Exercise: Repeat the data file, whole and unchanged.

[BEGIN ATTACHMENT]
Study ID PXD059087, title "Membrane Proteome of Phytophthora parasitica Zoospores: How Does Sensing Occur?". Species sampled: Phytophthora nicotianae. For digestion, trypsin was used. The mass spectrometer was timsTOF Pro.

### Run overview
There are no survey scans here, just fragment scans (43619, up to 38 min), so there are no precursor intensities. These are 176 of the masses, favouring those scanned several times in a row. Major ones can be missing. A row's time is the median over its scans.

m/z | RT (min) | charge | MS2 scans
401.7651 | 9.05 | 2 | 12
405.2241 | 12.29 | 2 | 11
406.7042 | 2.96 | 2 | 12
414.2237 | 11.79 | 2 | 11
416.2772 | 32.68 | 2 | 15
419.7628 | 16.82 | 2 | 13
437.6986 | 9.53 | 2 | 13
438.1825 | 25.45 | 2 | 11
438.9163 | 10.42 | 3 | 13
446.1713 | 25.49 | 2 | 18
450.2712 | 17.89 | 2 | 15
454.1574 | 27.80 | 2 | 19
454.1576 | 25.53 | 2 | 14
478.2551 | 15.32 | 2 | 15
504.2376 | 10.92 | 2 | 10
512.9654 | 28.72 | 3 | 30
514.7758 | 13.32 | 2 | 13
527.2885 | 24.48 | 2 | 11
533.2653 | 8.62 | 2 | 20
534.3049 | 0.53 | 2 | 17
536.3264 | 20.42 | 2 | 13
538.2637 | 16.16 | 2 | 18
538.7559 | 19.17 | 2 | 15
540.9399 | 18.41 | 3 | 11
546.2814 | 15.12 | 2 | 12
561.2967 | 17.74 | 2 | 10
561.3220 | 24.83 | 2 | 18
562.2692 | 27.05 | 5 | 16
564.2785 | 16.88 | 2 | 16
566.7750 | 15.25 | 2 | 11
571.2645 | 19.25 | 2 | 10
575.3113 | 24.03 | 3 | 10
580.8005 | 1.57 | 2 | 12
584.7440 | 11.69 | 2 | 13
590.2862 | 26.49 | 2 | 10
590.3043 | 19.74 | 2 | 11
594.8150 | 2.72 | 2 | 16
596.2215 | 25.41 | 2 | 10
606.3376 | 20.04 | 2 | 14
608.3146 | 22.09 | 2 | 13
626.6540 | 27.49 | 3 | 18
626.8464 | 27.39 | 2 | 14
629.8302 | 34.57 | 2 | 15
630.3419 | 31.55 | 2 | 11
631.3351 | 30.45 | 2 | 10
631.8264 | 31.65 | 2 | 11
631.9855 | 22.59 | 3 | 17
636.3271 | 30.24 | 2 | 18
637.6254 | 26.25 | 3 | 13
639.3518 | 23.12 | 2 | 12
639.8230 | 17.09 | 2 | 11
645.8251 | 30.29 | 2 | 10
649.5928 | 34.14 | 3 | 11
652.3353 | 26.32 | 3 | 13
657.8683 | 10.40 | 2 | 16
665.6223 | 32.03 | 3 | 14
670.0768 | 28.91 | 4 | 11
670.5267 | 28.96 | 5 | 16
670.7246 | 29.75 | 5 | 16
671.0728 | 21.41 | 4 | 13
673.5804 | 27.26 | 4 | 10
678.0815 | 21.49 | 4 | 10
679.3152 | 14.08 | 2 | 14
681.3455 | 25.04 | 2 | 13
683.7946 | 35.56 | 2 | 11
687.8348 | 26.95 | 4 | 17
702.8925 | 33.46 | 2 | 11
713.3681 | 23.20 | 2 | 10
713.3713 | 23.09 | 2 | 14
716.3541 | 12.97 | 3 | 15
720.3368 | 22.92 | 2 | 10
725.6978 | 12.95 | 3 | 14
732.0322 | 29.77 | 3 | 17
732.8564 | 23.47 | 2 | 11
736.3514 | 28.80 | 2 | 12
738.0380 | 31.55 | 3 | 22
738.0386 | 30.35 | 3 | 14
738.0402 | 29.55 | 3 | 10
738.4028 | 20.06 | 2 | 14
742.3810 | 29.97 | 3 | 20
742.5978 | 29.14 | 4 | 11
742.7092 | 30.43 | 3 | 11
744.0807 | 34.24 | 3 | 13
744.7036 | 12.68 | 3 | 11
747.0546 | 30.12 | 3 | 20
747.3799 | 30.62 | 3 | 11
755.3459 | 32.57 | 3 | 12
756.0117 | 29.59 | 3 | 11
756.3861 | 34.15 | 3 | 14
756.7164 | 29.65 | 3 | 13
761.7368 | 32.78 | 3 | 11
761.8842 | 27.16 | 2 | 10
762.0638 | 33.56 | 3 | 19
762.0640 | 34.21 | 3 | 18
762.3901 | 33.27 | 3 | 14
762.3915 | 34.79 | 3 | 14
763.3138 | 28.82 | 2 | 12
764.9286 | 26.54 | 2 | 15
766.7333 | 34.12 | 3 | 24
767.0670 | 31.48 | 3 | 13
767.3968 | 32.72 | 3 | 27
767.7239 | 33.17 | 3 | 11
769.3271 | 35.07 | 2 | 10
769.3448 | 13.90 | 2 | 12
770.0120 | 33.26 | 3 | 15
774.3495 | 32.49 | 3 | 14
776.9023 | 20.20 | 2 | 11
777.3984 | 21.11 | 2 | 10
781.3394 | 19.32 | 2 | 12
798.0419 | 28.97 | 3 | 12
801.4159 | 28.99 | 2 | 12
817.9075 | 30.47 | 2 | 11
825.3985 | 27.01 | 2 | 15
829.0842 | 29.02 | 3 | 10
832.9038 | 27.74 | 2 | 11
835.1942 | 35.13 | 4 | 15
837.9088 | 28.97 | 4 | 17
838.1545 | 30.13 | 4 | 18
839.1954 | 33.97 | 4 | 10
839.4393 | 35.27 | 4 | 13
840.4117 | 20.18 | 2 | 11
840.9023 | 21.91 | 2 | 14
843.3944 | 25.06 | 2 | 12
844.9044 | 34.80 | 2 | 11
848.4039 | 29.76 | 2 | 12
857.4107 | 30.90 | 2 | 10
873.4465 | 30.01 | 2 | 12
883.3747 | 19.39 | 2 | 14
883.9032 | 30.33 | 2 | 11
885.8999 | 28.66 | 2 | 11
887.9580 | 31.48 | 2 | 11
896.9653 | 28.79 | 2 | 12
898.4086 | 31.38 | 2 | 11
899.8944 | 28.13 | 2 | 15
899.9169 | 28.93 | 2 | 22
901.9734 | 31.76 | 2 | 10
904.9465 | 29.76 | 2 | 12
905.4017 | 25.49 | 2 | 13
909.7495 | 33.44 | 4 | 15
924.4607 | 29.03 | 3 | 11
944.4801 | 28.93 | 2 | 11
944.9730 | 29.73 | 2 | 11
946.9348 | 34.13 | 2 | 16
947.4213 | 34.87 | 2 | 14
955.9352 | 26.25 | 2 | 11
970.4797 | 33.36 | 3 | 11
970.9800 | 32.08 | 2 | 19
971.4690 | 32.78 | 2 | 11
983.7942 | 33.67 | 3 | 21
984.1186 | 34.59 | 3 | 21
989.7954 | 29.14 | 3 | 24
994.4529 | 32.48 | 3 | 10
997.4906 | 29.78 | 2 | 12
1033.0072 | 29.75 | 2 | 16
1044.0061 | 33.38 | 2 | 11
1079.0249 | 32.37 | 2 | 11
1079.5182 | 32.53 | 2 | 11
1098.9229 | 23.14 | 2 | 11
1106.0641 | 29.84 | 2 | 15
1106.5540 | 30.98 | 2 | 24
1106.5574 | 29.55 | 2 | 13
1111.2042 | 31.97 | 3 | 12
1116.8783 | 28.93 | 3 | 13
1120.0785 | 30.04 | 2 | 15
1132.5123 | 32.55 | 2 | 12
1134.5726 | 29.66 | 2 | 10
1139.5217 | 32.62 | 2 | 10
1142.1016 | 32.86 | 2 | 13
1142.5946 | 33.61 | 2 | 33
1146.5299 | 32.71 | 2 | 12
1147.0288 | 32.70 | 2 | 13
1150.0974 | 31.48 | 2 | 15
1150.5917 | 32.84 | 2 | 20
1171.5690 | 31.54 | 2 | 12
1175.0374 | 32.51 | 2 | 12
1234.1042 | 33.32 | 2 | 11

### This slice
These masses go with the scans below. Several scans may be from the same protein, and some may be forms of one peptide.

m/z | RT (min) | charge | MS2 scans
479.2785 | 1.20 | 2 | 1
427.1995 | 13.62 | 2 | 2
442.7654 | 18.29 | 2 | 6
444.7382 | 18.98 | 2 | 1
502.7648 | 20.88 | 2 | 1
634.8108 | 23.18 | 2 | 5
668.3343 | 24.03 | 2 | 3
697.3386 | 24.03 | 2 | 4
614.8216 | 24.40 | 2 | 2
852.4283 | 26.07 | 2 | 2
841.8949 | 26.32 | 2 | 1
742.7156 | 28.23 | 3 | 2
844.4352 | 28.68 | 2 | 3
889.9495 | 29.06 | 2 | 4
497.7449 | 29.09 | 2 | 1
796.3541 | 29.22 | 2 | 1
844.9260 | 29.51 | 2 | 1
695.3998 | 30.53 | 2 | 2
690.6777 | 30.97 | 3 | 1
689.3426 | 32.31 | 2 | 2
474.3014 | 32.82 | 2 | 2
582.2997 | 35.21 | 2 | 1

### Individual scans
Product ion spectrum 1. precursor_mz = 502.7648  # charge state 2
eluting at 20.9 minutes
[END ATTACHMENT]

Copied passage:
Study ID PXD059087, title "Membrane Proteome of Phytophthora parasitica Zoospores: How Does Sensing Occur?". Species sampled: Phytophthora nicotianae. For digestion, trypsin was used. The mass spectrometer was timsTOF Pro.

### Run overview
There are no survey scans here, just fragment scans (43619, up to 38 min), so there are no precursor intensities. These are 176 of the masses, favouring those scanned several times in a row. Major ones can be missing. A row's time is the median over its scans.

m/z | RT (min) | charge | MS2 scans
401.7651 | 9.05 | 2 | 12
405.2241 | 12.29 | 2 | 11
406.7042 | 2.96 | 2 | 12
414.2237 | 11.79 | 2 | 11
416.2772 | 32.68 | 2 | 15
419.7628 | 16.82 | 2 | 13
437.6986 | 9.53 | 2 | 13
438.1825 | 25.45 | 2 | 11
438.9163 | 10.42 | 3 | 13
446.1713 | 25.49 | 2 | 18
450.2712 | 17.89 | 2 | 15
454.1574 | 27.80 | 2 | 19
454.1576 | 25.53 | 2 | 14
478.2551 | 15.32 | 2 | 15
504.2376 | 10.92 | 2 | 10
512.9654 | 28.72 | 3 | 30
514.7758 | 13.32 | 2 | 13
527.2885 | 24.48 | 2 | 11
533.2653 | 8.62 | 2 | 20
534.3049 | 0.53 | 2 | 17
536.3264 | 20.42 | 2 | 13
538.2637 | 16.16 | 2 | 18
538.7559 | 19.17 | 2 | 15
540.9399 | 18.41 | 3 | 11
546.2814 | 15.12 | 2 | 12
561.2967 | 17.74 | 2 | 10
561.3220 | 24.83 | 2 | 18
562.2692 | 27.05 | 5 | 16
564.2785 | 16.88 | 2 | 16
566.7750 | 15.25 | 2 | 11
571.2645 | 19.25 | 2 | 10
575.3113 | 24.03 | 3 | 10
580.8005 | 1.57 | 2 | 12
584.7440 | 11.69 | 2 | 13
590.2862 | 26.49 | 2 | 10
590.3043 | 19.74 | 2 | 11
594.8150 | 2.72 | 2 | 16
596.2215 | 25.41 | 2 | 10
606.3376 | 20.04 | 2 | 14
608.3146 | 22.09 | 2 | 13
626.6540 | 27.49 | 3 | 18
626.8464 | 27.39 | 2 | 14
629.8302 | 34.57 | 2 | 15
630.3419 | 31.55 | 2 | 11
631.3351 | 30.45 | 2 | 10
631.8264 | 31.65 | 2 | 11
631.9855 | 22.59 | 3 | 17
636.3271 | 30.24 | 2 | 18
637.6254 | 26.25 | 3 | 13
639.3518 | 23.12 | 2 | 12
639.8230 | 17.09 | 2 | 11
645.8251 | 30.29 | 2 | 10
649.5928 | 34.14 | 3 | 11
652.3353 | 26.32 | 3 | 13
657.8683 | 10.40 | 2 | 16
665.6223 | 32.03 | 3 | 14
670.0768 | 28.91 | 4 | 11
670.5267 | 28.96 | 5 | 16
670.7246 | 29.75 | 5 | 16
671.0728 | 21.41 | 4 | 13
673.5804 | 27.26 | 4 | 10
678.0815 | 21.49 | 4 | 10
679.3152 | 14.08 | 2 | 14
681.3455 | 25.04 | 2 | 13
683.7946 | 35.56 | 2 | 11
687.8348 | 26.95 | 4 | 17
702.8925 | 33.46 | 2 | 11
713.3681 | 23.20 | 2 | 10
713.3713 | 23.09 | 2 | 14
716.3541 | 12.97 | 3 | 15
720.3368 | 22.92 | 2 | 10
725.6978 | 12.95 | 3 | 14
732.0322 | 29.77 | 3 | 17
732.8564 | 23.47 | 2 | 11
736.3514 | 28.80 | 2 | 12
738.0380 | 31.55 | 3 | 22
738.0386 | 30.35 | 3 | 14
738.0402 | 29.55 | 3 | 10
738.4028 | 20.06 | 2 | 14
742.3810 | 29.97 | 3 | 20
742.5978 | 29.14 | 4 | 11
742.7092 | 30.43 | 3 | 11
744.0807 | 34.24 | 3 | 13
744.7036 | 12.68 | 3 | 11
747.0546 | 30.12 | 3 | 20
747.3799 | 30.62 | 3 | 11
755.3459 | 32.57 | 3 | 12
756.0117 | 29.59 | 3 | 11
756.3861 | 34.15 | 3 | 14
756.7164 | 29.65 | 3 | 13
761.7368 | 32.78 | 3 | 11
761.8842 | 27.16 | 2 | 10
762.0638 | 33.56 | 3 | 19
762.0640 | 34.21 | 3 | 18
762.3901 | 33.27 | 3 | 14
762.3915 | 34.79 | 3 | 14
763.3138 | 28.82 | 2 | 12
764.9286 | 26.54 | 2 | 15
766.7333 | 34.12 | 3 | 24
767.0670 | 31.48 | 3 | 13
767.3968 | 32.72 | 3 | 27
767.7239 | 33.17 | 3 | 11
769.3271 | 35.07 | 2 | 10
769.3448 | 13.90 | 2 | 12
770.0120 | 33.26 | 3 | 15
774.3495 | 32.49 | 3 | 14
776.9023 | 20.20 | 2 | 11
777.3984 | 21.11 | 2 | 10
781.3394 | 19.32 | 2 | 12
798.0419 | 28.97 | 3 | 12
801.4159 | 28.99 | 2 | 12
817.9075 | 30.47 | 2 | 11
825.3985 | 27.01 | 2 | 15
829.0842 | 29.02 | 3 | 10
832.9038 | 27.74 | 2 | 11
835.1942 | 35.13 | 4 | 15
837.9088 | 28.97 | 4 | 17
838.1545 | 30.13 | 4 | 18
839.1954 | 33.97 | 4 | 10
839.4393 | 35.27 | 4 | 13
840.4117 | 20.18 | 2 | 11
840.9023 | 21.91 | 2 | 14
843.3944 | 25.06 | 2 | 12
844.9044 | 34.80 | 2 | 11
848.4039 | 29.76 | 2 | 12
857.4107 | 30.90 | 2 | 10
873.4465 | 30.01 | 2 | 12
883.3747 | 19.39 | 2 | 14
883.9032 | 30.33 | 2 | 11
885.8999 | 28.66 | 2 | 11
887.9580 | 31.48 | 2 | 11
896.9653 | 28.79 | 2 | 12
898.4086 | 31.38 | 2 | 11
899.8944 | 28.13 | 2 | 15
899.9169 | 28.93 | 2 | 22
901.9734 | 31.76 | 2 | 10
904.9465 | 29.76 | 2 | 12
905.4017 | 25.49 | 2 | 13
909.7495 | 33.44 | 4 | 15
924.4607 | 29.03 | 3 | 11
944.4801 | 28.93 | 2 | 11
944.9730 | 29.73 | 2 | 11
946.9348 | 34.13 | 2 | 16
947.4213 | 34.87 | 2 | 14
955.9352 | 26.25 | 2 | 11
970.4797 | 33.36 | 3 | 11
970.9800 | 32.08 | 2 | 19
971.4690 | 32.78 | 2 | 11
983.7942 | 33.67 | 3 | 21
984.1186 | 34.59 | 3 | 21
989.7954 | 29.14 | 3 | 24
994.4529 | 32.48 | 3 | 10
997.4906 | 29.78 | 2 | 12
1033.0072 | 29.75 | 2 | 16
1044.0061 | 33.38 | 2 | 11
1079.0249 | 32.37 | 2 | 11
1079.5182 | 32.53 | 2 | 11
1098.9229 | 23.14 | 2 | 11
1106.0641 | 29.84 | 2 | 15
1106.5540 | 30.98 | 2 | 24
1106.5574 | 29.55 | 2 | 13
1111.2042 | 31.97 | 3 | 12
1116.8783 | 28.93 | 3 | 13
1120.0785 | 30.04 | 2 | 15
1132.5123 | 32.55 | 2 | 12
1134.5726 | 29.66 | 2 | 10
1139.5217 | 32.62 | 2 | 10
1142.1016 | 32.86 | 2 | 13
1142.5946 | 33.61 | 2 | 33
1146.5299 | 32.71 | 2 | 12
1147.0288 | 32.70 | 2 | 13
1150.0974 | 31.48 | 2 | 15
1150.5917 | 32.84 | 2 | 20
1171.5690 | 31.54 | 2 | 12
1175.0374 | 32.51 | 2 | 12
1234.1042 | 33.32 | 2 | 11

### This slice
These masses go with the scans below. Several scans may be from the same protein, and some may be forms of one peptide.

m/z | RT (min) | charge | MS2 scans
479.2785 | 1.20 | 2 | 1
427.1995 | 13.62 | 2 | 2
442.7654 | 18.29 | 2 | 6
444.7382 | 18.98 | 2 | 1
502.7648 | 20.88 | 2 | 1
634.8108 | 23.18 | 2 | 5
668.3343 | 24.03 | 2 | 3
697.3386 | 24.03 | 2 | 4
614.8216 | 24.40 | 2 | 2
852.4283 | 26.07 | 2 | 2
841.8949 | 26.32 | 2 | 1
742.7156 | 28.23 | 3 | 2
844.4352 | 28.68 | 2 | 3
889.9495 | 29.06 | 2 | 4
497.7449 | 29.09 | 2 | 1
796.3541 | 29.22 | 2 | 1
844.9260 | 29.51 | 2 | 1
695.3998 | 30.53 | 2 | 2
690.6777 | 30.97 | 3 | 1
689.3426 | 32.31 | 2 | 2
474.3014 | 32.82 | 2 | 2
582.2997 | 35.21 | 2 | 1

### Individual scans
Product ion spectrum 1. precursor_mz = 502.7648  # charge state 2
eluting at 20.9 minutes